May 22, 2022

Sound in the Ocean

The oceans are notoriously opaque, providing the submarine with a strong veil of stealth. The only thing that oceans don't effectively block is sound, which is transmitted more effectively through water than it is through air. As a result, sonar remains the main method of detecting submarines, either in active form, producing sound that bounces off the target and is reflected back, or in passive form, listening for noise from the target. But sound doesn't travel through the ocean in a straightforward way, and as sonar has grown more sophisticated, its operators have had to contend with effects that either attenuate the sound, drown it out or bend it in surprising ways.

The Deep Scattering Layer (green) on a sonar scan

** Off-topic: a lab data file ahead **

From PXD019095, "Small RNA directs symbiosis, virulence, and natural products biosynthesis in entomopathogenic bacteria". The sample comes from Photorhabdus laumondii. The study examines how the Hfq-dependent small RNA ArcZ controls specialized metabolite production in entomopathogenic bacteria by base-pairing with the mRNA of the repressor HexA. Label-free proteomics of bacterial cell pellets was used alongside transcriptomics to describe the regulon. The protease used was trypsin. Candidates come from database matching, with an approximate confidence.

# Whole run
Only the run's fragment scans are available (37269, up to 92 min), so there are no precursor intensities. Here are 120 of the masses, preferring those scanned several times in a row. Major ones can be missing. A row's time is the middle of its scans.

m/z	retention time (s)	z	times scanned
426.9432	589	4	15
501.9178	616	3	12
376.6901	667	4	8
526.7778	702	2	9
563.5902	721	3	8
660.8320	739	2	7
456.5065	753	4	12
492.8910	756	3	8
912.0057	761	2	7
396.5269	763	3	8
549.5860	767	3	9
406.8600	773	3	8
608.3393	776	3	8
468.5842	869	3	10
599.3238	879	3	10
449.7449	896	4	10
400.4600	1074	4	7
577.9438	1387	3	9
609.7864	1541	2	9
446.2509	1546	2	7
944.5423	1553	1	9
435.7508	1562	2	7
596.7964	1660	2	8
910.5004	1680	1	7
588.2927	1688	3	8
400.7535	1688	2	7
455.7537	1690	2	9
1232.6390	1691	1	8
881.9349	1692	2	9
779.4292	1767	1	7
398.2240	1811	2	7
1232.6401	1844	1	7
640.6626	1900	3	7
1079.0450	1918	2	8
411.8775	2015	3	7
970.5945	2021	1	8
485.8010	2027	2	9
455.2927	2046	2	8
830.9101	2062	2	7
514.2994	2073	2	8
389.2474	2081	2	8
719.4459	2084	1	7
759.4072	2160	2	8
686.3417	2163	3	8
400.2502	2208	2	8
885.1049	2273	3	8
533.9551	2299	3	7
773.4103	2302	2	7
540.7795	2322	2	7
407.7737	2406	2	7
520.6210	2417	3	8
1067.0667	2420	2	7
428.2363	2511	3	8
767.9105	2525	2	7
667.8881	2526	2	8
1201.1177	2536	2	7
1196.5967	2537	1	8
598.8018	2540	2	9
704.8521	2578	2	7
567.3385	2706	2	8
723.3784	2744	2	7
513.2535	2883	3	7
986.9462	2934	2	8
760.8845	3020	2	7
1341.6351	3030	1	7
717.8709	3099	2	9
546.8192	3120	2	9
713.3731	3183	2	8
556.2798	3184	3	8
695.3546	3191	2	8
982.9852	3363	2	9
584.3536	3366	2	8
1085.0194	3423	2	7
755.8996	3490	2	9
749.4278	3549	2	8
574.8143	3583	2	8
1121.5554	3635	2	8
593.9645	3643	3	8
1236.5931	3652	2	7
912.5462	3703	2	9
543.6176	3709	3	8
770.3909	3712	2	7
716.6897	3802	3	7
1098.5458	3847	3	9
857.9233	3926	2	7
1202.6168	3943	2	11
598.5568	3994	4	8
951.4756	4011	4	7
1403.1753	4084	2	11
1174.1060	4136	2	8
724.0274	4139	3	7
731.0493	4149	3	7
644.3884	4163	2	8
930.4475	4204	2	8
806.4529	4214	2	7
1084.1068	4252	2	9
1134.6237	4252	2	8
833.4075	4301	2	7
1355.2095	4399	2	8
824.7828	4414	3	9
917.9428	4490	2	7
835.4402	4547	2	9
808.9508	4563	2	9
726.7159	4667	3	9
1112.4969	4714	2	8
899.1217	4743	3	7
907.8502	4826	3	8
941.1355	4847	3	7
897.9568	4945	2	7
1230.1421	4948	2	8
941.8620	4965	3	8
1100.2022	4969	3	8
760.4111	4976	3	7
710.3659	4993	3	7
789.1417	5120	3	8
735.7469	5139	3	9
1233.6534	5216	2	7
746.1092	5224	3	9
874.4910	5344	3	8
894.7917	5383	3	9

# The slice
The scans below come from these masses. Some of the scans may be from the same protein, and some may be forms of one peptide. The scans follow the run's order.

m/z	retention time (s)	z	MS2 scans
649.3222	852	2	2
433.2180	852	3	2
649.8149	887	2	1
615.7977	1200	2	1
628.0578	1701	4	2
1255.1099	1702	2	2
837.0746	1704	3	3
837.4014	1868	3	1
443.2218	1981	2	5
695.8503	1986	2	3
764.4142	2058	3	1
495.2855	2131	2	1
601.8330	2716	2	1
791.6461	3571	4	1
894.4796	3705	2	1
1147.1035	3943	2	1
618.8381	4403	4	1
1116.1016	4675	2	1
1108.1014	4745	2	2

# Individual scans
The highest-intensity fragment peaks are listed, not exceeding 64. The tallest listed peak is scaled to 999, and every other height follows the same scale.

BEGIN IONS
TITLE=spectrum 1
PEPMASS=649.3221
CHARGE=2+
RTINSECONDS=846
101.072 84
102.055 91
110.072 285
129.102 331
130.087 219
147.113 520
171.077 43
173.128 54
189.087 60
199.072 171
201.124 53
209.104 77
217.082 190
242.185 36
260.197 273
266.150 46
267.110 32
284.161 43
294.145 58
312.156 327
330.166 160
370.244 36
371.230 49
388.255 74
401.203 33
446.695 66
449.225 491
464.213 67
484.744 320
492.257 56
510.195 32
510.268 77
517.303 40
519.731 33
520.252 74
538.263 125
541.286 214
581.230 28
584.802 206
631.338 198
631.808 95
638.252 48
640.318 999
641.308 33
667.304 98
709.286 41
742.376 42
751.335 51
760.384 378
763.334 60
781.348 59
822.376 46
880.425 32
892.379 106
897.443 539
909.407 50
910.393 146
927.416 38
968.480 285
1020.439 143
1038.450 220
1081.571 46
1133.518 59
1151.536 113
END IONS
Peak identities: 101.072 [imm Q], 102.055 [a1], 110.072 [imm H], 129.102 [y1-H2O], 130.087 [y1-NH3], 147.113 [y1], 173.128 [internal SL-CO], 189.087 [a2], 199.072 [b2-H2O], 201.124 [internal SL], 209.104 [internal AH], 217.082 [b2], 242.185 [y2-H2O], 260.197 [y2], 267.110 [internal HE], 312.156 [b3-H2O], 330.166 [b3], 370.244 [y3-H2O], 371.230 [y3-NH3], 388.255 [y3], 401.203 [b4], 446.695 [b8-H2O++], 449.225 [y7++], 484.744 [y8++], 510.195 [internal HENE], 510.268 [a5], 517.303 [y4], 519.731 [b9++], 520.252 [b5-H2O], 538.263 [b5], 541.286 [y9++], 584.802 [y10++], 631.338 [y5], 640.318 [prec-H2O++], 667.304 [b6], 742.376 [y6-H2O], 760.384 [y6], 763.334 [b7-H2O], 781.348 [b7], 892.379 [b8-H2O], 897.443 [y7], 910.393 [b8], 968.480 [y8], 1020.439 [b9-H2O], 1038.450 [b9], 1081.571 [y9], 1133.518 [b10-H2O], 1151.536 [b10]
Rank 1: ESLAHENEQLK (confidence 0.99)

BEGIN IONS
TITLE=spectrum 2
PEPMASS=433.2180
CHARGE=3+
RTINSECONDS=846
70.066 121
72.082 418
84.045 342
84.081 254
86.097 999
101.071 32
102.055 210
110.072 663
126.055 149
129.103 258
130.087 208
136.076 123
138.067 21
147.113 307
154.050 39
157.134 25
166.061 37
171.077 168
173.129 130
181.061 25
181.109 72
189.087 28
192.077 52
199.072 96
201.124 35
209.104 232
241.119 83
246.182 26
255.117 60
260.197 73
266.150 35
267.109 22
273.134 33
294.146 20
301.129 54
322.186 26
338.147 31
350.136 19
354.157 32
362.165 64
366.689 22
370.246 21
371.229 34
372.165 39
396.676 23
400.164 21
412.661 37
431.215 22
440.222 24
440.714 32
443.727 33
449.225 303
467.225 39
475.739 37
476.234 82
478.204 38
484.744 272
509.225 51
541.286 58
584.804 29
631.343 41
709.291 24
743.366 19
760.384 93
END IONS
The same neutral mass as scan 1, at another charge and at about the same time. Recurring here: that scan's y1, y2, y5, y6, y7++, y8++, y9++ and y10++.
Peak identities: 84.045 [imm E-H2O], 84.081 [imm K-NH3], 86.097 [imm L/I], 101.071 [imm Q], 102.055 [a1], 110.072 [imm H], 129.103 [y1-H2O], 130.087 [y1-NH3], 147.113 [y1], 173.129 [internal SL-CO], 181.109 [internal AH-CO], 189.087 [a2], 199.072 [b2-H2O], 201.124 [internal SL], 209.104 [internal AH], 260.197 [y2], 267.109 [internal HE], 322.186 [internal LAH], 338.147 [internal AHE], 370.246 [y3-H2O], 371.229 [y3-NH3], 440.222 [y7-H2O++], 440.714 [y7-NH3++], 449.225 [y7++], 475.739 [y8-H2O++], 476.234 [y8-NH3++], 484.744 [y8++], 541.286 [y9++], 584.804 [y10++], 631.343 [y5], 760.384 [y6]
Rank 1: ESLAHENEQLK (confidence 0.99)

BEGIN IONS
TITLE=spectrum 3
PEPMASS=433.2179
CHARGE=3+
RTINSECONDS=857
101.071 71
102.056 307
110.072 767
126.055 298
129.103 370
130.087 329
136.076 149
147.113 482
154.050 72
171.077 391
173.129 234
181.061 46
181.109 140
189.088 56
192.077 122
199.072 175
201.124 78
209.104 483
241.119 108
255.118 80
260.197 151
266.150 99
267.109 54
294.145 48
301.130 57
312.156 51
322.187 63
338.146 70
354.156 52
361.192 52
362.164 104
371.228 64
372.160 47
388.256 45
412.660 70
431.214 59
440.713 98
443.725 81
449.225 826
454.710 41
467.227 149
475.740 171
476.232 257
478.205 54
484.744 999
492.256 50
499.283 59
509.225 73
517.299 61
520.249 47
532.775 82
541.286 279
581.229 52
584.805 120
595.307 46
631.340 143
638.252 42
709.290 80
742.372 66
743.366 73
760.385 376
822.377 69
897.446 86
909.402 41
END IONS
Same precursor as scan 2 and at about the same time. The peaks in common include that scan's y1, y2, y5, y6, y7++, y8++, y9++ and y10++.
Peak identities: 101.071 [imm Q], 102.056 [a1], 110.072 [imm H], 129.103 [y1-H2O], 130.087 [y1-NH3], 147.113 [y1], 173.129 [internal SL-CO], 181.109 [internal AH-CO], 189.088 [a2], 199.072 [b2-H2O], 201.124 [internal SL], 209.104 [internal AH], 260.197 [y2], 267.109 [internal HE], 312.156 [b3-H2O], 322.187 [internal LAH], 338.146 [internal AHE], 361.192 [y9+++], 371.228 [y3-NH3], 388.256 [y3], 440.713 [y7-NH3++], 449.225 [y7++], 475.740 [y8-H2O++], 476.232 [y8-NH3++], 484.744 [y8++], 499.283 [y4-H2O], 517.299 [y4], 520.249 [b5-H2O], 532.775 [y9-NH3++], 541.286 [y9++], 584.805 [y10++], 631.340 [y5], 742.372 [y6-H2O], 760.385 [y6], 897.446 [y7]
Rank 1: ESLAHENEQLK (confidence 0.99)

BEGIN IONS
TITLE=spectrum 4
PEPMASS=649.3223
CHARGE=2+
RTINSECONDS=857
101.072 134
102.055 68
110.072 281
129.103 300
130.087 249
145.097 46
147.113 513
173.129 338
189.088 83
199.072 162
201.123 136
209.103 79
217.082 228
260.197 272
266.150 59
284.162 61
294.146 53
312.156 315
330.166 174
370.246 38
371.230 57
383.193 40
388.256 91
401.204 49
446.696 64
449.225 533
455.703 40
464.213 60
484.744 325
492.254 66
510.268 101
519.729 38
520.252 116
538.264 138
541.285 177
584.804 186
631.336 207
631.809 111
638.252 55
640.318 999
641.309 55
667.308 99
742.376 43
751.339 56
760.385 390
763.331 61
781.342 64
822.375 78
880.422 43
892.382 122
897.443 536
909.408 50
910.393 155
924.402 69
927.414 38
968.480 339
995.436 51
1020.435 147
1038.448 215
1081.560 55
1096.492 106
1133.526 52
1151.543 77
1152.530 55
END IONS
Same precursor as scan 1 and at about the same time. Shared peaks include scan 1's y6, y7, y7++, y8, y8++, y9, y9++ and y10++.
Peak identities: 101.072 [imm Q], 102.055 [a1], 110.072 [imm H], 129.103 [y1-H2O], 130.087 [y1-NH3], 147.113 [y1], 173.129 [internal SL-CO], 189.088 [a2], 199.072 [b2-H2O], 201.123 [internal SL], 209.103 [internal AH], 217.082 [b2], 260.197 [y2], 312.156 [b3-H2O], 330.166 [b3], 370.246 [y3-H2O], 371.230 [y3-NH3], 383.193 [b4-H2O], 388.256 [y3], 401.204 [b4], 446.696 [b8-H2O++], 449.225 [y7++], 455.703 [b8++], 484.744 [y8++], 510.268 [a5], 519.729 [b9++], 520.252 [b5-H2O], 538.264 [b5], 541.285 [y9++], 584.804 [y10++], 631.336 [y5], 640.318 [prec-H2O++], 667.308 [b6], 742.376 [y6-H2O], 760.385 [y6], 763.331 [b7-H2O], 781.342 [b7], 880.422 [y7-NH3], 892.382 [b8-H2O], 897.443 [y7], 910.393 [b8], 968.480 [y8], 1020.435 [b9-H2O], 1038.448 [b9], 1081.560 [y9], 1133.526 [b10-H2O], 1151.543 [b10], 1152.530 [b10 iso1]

Attenuation can come from a number of sources. Obviously, the intensity of a sound weakens as it spreads out from its source, and in an infinite ocean, this would follow the inverse square law. In practice, it's often lower than this, thanks to effects discussed later, but the ocean doesn't transmit sound perfectly. Some is absorbed and turned into heat, a process that occurs more strongly at higher frequency. Some is scattered when it runs into discontinuities, which can be the surface and bottom of the sea or solid objects in the ocean, usually marine life. Most notable is the deep scattering layer, composed of deep-sea fish and the plankton they feed on that tend to cluster a thousand feet or so below the surface. Scattering is a particular problem for active sonar, as the reverberations from the surface/bottom/creatures can make it hard to pick up the actual return.